Washington, DC–At a meeting today to help organize the Senate Governmental Affairs Committee’s agenda in the 105th Congress, Chairman Fred Thompson (R-TN) made it clear that the Committee would undertake a sweeping set of initiatives which would focus on federal oversight, reform of the regulation-writing process and making government more efficient and effective.
“The American people deserve and demand a government,” Thompson said, “which effectively and efficiently serves them, and does not add cost without adding value. They have every right to a common sense approach to the business of government.”
The Governmental Affairs Committee will build on the reform agenda of the 104th Congress and will strengthen its historic role of overseeing the structure and operations of the Executive Branch.
One of the first priorities of the Committee, Thompson said, will be to “bring more common sense into the regulatory process.” Right now the Code of Federal Regulations is about 130,000 pages long, and takes up more than 21 feet of shelf space. The regulations which are enumerated in these 200 volumes cost the average American family about $6,500 every year.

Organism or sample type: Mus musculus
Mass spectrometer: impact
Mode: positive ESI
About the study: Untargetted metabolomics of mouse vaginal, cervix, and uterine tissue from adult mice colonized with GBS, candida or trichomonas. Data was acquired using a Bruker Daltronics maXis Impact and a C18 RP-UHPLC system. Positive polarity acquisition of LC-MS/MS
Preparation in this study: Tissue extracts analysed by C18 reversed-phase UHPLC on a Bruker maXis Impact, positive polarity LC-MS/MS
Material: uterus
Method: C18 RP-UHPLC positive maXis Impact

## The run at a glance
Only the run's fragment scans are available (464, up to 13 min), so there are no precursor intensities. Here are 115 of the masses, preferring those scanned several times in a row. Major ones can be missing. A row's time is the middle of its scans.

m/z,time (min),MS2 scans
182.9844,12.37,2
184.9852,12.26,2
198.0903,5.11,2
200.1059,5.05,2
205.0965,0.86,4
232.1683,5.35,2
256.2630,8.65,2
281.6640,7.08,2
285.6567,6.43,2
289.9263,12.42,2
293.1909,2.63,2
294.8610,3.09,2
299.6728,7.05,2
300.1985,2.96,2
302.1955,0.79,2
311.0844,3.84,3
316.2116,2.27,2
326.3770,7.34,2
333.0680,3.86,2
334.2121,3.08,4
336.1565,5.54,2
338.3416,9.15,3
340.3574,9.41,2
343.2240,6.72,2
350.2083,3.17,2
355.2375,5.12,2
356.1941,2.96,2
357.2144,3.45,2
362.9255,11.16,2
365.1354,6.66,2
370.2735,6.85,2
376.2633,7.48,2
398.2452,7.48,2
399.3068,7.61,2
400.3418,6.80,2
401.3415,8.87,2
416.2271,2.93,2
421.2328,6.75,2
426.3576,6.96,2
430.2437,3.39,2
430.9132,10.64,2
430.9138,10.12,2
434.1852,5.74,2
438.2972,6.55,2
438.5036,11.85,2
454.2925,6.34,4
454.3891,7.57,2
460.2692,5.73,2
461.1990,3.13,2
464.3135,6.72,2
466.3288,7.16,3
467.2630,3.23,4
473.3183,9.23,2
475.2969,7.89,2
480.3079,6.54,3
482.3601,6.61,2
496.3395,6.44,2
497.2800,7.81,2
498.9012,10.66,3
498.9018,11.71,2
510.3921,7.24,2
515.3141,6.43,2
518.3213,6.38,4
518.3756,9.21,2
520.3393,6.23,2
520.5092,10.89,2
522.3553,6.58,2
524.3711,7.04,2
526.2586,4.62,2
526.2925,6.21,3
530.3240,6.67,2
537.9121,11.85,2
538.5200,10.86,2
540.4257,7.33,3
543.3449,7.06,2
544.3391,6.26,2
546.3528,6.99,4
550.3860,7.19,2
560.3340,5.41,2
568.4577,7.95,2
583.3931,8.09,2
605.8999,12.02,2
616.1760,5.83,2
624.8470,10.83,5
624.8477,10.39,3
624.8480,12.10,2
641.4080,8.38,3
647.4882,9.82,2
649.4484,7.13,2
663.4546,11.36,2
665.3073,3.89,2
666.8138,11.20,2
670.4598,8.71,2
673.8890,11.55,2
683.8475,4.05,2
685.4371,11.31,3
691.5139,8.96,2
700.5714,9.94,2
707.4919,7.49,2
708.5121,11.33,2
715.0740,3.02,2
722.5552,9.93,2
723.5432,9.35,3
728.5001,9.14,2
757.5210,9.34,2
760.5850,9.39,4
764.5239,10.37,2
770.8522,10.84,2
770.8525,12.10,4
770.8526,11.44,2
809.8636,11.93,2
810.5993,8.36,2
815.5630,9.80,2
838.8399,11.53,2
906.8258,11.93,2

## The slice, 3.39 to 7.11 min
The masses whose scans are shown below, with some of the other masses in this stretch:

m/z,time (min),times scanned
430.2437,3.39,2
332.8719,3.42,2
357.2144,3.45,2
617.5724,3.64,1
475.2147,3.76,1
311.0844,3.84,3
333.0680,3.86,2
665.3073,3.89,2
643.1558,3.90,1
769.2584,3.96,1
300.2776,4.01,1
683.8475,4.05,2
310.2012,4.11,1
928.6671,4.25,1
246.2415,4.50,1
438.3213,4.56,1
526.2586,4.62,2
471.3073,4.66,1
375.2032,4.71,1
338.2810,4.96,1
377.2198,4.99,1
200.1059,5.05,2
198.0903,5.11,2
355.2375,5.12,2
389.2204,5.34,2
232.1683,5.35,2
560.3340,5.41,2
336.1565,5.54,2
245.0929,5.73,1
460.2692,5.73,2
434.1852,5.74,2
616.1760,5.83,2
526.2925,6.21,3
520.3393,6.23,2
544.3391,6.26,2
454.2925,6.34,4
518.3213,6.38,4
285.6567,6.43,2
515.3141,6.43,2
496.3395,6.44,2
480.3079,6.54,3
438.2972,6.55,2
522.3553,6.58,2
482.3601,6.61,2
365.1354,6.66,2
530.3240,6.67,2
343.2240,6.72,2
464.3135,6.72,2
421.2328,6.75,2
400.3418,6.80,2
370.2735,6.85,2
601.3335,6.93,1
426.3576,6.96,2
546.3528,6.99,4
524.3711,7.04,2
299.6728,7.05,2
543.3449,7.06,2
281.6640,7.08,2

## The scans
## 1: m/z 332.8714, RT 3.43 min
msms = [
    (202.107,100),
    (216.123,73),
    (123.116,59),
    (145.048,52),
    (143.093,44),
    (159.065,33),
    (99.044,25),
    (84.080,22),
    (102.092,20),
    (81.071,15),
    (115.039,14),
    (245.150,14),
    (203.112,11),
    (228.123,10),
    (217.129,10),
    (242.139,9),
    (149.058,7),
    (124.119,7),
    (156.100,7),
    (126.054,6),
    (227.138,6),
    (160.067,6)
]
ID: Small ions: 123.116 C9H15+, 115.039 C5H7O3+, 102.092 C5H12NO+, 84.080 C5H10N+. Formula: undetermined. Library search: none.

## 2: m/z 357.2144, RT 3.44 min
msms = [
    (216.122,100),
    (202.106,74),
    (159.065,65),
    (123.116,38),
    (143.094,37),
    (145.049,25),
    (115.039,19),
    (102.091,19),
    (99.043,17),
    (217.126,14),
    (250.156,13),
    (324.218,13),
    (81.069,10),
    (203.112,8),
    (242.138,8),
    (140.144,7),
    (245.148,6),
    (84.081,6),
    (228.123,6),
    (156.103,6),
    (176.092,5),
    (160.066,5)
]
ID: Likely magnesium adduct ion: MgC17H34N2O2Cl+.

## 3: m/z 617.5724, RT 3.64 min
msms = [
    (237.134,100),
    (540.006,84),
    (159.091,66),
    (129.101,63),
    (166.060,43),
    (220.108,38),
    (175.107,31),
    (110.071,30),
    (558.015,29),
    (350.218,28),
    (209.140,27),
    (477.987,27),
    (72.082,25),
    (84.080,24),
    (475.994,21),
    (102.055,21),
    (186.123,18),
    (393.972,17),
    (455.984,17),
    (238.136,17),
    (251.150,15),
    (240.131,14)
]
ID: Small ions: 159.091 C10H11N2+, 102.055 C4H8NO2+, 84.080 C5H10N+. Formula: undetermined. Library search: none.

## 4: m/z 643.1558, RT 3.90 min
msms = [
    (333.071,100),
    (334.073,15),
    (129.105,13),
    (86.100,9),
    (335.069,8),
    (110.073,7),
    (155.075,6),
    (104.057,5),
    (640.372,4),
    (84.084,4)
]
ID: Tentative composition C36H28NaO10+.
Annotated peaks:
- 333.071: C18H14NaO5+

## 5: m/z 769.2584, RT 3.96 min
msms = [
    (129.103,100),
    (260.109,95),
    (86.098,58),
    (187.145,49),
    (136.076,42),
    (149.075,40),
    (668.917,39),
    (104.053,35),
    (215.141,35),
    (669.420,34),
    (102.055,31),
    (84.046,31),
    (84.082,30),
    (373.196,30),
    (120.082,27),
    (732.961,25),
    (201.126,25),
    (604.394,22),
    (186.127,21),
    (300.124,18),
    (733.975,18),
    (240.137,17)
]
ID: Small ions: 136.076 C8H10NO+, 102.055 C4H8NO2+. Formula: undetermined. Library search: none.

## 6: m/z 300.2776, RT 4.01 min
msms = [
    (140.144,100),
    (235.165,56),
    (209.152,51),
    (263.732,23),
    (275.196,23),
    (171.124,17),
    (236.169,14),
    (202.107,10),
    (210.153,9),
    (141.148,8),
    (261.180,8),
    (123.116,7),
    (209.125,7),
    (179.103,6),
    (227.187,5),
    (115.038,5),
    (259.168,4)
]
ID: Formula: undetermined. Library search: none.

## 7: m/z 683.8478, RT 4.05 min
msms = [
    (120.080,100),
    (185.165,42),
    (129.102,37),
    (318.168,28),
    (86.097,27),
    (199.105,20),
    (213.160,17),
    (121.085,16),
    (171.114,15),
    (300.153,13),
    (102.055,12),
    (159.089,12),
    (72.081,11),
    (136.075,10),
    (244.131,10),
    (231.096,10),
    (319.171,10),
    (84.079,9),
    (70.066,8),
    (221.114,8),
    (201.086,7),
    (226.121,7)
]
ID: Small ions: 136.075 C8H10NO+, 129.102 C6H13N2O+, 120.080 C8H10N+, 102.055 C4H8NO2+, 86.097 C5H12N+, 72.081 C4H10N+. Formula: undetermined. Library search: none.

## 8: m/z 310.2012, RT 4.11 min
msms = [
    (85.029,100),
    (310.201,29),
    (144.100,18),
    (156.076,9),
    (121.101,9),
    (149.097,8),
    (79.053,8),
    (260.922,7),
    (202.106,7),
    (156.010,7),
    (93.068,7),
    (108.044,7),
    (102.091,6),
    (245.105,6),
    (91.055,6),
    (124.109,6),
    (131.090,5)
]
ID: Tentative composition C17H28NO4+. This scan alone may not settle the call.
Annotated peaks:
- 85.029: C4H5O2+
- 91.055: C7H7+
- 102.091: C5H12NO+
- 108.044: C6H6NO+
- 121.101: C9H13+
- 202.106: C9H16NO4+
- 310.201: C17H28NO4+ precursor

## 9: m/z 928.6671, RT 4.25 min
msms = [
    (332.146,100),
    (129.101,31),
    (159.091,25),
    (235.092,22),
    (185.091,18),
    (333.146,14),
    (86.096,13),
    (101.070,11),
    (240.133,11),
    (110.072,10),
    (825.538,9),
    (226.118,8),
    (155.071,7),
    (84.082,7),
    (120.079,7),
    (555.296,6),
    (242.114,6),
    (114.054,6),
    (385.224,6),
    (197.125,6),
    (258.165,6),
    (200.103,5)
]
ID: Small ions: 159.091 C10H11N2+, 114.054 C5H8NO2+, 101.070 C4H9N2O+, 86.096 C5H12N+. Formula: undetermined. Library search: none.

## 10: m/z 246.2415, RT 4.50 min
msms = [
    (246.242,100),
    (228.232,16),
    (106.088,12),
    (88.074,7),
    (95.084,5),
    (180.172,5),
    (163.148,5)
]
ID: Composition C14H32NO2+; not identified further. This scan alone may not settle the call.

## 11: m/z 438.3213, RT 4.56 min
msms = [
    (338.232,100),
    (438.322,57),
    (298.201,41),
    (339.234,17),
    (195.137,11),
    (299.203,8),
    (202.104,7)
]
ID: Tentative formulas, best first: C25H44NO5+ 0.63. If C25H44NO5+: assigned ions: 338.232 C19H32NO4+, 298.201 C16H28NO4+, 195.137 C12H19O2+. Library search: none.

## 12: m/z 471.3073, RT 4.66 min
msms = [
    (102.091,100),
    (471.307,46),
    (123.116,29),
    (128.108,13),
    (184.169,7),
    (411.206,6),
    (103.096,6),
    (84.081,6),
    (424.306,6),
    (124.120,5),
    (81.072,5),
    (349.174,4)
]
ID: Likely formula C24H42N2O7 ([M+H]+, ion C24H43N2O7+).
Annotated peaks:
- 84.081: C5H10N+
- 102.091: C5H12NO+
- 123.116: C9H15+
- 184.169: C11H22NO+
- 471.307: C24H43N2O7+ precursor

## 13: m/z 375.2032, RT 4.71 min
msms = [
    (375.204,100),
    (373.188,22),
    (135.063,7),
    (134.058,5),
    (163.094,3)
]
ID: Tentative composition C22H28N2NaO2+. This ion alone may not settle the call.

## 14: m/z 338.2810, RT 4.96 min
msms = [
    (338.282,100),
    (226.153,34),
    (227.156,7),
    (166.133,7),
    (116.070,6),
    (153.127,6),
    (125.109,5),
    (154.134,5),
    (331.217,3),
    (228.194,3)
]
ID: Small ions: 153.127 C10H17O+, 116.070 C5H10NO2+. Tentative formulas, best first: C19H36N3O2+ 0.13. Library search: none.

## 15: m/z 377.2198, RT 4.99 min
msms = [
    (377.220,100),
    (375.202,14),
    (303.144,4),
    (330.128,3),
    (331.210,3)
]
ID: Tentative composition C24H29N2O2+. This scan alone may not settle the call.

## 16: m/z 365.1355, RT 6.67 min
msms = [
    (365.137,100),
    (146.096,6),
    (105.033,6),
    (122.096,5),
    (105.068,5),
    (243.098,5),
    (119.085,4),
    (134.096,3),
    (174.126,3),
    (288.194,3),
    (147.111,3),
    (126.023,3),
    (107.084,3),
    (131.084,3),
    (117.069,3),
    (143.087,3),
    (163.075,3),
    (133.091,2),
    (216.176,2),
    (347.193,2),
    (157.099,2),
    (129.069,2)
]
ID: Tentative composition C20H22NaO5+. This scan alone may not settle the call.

“Even well-intentioned laws can produce unsatisfactory results,” Thompson said. “I will encourage the Members of the Committee from both sides of the aisle to work together to improve the quality of scientific and technical information on which regulations are based. Better scientific and economic analysis will help agencies to find more sensible solutions under current laws. We need a clean environment, safe products and safe medications. But if we regulate smarter, we can have them and still make our government more effective, more efficient and more accountable than ever.”
Other areas where the Committee will provide leadership on regulatory reform will include the Congressional Review Act, which sets up expedited procedures for Congress to review most new final regulations, and regulatory accounting to help ensure that OMB provides a fair and objective report on the costs and benefits of regulation.